A former Royal Marine who lives near Loch Lomond is selling his medals to help build a homestead retreat.

Brad 'Bugsy' Malone, 37, left the service in 2018 after 16 years and is selling his Conspicuous Gallantry Cross that was awarded after his role in Operation Herrick IX in Afghanistan.

There, he was involved three times in Helmand Province in 2008 when he was section commander with 45 Commando.

Noonans will offer the cross along with orders and decorations and militaria on July 26. It is estimated at £100,000 to £140,000.

He plans to use the money from the sale to build a homestead or retreat in the Highlands for like-minded soliders to use and experience a new way of life.

Helensburgh Advertiser:

Brad was born in Northumberland but now lives near Loch Lomond and joined the Marines at the age of 16.

When he was given the cross at Buckingham Palace in 2009, he proposed to his girlfriend.

Mark Quayle, medal specialist (associate director) Noonans, said: “The Conspicuous Gallantry Cross was instituted in 1993 following the review of the British Honours System and is awarded ‘in recognition of an act or acts of conspicuous gallantry during active operations against the enemy and his gallantry award ranks second only to the Victoria Cross for gallantry in the face of the enemy. To date 60 have been awarded.”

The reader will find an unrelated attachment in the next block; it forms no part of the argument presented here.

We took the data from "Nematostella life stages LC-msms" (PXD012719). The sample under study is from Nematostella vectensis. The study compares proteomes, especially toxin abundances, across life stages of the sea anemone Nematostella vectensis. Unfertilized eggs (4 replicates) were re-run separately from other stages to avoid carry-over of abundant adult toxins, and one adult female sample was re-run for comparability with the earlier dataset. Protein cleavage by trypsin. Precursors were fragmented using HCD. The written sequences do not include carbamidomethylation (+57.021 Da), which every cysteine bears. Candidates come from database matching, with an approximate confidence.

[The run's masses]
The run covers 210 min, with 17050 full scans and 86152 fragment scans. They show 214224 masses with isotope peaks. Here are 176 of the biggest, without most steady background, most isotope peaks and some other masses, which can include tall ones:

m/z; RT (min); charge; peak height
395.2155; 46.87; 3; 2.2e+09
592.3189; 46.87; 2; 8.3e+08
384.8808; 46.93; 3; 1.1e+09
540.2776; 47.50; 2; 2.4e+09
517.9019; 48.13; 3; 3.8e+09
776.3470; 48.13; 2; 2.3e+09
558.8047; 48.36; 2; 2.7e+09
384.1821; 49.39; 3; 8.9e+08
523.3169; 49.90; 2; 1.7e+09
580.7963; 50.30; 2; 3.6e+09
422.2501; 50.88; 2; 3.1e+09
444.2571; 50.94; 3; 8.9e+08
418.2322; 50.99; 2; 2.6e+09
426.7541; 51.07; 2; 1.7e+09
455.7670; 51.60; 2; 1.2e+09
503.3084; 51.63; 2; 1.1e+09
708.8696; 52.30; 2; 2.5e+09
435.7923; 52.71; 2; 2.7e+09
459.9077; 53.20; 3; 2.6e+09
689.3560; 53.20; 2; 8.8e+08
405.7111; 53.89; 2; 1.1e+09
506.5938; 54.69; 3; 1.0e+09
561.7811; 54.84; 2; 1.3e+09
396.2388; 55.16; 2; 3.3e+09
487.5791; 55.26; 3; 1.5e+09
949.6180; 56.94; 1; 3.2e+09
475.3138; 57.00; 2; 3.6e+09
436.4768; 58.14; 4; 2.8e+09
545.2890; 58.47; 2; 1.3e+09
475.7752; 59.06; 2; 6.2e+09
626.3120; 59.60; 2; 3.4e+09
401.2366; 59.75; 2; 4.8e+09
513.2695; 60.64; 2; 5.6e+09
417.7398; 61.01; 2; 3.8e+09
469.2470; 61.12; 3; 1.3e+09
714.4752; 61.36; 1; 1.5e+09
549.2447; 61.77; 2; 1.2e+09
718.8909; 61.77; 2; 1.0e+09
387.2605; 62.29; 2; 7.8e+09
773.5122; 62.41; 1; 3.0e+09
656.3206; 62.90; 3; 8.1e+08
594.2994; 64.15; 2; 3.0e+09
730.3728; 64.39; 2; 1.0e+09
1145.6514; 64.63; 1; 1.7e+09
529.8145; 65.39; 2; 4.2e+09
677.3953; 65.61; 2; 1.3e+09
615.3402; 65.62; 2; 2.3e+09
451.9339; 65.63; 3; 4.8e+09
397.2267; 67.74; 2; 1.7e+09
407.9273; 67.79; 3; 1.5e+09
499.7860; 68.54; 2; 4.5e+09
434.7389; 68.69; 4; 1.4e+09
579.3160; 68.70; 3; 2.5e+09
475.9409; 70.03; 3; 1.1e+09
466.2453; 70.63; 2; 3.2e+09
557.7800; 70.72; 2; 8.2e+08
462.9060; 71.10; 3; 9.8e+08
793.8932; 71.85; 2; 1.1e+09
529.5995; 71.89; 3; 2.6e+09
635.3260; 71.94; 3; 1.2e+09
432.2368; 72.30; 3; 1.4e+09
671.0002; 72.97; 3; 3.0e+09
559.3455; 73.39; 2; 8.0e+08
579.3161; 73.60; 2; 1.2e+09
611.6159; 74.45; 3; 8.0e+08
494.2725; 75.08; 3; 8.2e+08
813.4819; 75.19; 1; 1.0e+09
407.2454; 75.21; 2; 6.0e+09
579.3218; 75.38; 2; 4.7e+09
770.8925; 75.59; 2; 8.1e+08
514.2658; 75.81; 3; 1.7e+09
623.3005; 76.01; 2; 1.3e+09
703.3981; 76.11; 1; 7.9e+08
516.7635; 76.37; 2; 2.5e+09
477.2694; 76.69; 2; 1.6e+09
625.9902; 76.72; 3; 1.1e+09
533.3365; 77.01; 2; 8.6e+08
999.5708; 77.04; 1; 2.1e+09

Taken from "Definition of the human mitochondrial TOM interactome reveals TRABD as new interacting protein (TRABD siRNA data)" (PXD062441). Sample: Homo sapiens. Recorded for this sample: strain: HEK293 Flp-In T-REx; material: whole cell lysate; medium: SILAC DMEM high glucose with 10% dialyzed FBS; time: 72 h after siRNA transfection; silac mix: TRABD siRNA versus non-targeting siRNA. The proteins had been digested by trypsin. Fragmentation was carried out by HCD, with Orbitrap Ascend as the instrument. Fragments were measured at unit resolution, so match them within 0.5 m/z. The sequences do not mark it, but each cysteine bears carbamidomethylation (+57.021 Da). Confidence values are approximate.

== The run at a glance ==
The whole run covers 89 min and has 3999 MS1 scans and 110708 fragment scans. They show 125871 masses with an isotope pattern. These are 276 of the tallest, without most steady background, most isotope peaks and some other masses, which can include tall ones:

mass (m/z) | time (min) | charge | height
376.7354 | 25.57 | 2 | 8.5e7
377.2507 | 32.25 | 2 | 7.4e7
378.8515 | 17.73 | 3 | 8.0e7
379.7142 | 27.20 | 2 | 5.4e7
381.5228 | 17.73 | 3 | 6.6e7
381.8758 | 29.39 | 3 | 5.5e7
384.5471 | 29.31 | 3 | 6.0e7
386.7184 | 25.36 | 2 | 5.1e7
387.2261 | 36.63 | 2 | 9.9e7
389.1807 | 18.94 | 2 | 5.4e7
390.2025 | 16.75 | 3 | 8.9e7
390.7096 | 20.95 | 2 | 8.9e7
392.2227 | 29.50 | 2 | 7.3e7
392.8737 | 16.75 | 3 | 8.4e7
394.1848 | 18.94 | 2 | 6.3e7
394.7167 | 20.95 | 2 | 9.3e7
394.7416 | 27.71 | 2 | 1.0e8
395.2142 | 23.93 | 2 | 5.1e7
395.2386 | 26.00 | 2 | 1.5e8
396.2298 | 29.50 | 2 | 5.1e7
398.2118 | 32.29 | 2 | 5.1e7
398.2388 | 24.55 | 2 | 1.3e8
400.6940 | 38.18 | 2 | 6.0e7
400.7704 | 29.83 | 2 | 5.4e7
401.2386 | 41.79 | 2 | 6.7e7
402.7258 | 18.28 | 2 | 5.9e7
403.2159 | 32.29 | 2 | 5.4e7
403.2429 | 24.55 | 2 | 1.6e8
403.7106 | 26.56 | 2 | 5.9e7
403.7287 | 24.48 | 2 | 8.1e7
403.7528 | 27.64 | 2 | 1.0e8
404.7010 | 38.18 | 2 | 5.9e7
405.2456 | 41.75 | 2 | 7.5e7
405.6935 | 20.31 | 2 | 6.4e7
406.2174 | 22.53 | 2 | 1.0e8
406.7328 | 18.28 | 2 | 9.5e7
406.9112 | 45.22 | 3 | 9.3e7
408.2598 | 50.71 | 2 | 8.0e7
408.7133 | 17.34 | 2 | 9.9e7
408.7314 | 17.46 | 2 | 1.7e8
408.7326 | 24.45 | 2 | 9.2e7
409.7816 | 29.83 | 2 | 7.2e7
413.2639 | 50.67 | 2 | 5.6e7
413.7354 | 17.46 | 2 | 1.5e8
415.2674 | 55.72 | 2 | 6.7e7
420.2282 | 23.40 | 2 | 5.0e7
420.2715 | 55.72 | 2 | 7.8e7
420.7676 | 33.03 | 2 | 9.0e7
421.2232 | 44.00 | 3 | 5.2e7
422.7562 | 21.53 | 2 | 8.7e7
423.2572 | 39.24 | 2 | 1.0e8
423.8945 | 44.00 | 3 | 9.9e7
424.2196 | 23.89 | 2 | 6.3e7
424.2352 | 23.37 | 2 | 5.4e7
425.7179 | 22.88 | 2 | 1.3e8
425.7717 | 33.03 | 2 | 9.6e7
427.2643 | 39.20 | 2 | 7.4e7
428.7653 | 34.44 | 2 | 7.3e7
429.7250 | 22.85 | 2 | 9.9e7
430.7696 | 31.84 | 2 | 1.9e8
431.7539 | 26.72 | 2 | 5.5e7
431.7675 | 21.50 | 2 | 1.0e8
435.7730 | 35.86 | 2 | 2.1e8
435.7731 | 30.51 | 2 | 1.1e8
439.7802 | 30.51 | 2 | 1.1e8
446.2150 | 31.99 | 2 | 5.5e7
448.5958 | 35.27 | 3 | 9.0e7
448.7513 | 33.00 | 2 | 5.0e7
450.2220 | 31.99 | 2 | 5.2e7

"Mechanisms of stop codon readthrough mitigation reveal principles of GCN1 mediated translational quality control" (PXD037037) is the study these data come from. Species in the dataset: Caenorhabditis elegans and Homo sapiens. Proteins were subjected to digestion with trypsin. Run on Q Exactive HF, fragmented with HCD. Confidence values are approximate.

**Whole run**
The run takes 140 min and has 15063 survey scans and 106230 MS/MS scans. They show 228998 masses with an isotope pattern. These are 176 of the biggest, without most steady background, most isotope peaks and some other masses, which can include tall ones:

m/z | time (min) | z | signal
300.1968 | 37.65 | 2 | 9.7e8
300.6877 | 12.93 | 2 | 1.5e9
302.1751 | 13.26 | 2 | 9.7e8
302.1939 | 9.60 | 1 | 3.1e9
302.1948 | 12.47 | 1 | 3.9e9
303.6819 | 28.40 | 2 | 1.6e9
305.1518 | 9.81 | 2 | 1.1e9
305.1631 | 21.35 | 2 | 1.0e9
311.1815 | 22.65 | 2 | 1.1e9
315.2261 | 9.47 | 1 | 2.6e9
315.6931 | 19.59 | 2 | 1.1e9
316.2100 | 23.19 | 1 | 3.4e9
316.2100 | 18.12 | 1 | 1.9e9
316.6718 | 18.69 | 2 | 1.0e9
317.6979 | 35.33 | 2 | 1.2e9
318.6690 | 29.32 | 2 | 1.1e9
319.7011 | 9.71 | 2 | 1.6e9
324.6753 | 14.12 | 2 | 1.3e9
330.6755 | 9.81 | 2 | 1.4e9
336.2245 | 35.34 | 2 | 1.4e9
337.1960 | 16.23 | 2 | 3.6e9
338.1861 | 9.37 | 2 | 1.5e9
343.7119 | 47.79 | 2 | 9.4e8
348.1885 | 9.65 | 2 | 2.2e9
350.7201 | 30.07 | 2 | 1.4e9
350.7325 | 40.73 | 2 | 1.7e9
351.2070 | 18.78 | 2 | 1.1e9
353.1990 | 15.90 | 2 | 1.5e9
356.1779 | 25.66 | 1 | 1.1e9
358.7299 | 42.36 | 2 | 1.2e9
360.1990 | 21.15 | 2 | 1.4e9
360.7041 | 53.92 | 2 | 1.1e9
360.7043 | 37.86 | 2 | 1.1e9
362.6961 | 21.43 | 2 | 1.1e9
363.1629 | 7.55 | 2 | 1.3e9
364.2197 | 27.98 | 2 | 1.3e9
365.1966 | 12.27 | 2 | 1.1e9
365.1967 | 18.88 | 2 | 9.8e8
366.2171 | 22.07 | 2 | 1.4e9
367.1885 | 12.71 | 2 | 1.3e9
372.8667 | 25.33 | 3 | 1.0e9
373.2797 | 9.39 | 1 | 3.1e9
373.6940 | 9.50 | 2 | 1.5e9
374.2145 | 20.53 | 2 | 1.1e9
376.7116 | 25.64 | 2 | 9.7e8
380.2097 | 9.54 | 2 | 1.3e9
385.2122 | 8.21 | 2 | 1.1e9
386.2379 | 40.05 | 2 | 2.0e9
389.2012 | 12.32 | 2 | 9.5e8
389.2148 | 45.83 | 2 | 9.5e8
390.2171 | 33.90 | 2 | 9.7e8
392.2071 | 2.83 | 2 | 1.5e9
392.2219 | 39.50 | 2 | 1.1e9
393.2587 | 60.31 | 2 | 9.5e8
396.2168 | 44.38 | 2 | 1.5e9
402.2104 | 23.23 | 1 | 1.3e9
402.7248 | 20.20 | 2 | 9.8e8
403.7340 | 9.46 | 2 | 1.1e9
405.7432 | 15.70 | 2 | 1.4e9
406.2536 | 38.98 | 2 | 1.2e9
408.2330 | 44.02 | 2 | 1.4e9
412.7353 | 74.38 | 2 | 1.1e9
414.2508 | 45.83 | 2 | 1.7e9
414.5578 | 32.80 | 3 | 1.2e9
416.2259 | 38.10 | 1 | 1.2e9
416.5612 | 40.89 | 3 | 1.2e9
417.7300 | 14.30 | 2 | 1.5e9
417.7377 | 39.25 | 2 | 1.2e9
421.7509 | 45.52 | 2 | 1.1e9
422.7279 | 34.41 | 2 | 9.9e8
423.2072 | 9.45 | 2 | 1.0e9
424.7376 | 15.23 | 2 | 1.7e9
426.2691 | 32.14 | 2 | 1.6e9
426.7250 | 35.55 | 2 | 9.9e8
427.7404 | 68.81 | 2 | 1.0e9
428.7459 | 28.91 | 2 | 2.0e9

Helensburgh Advertiser:

Brad was part of Zulu Company at the Forward Operating Base ‘Gibraltar’ in Helmand Province in Afghanistan.

The base was described by the Taliban as the ‘mouth of hell’, or the ‘devil’s place.’ Brad distinguished himself on no less than three occasions while on patrols, including: leading a bayonet charge to repel an ambush; rescuing his pinned down troop sergeant from the ‘Killing Ground’ and lastly when on the receiving end of an IED-initiated ambush. In a final incident in December 2008, he was blown off his feet but organised the evacuation of casualities and called in artillery and air support while under fire.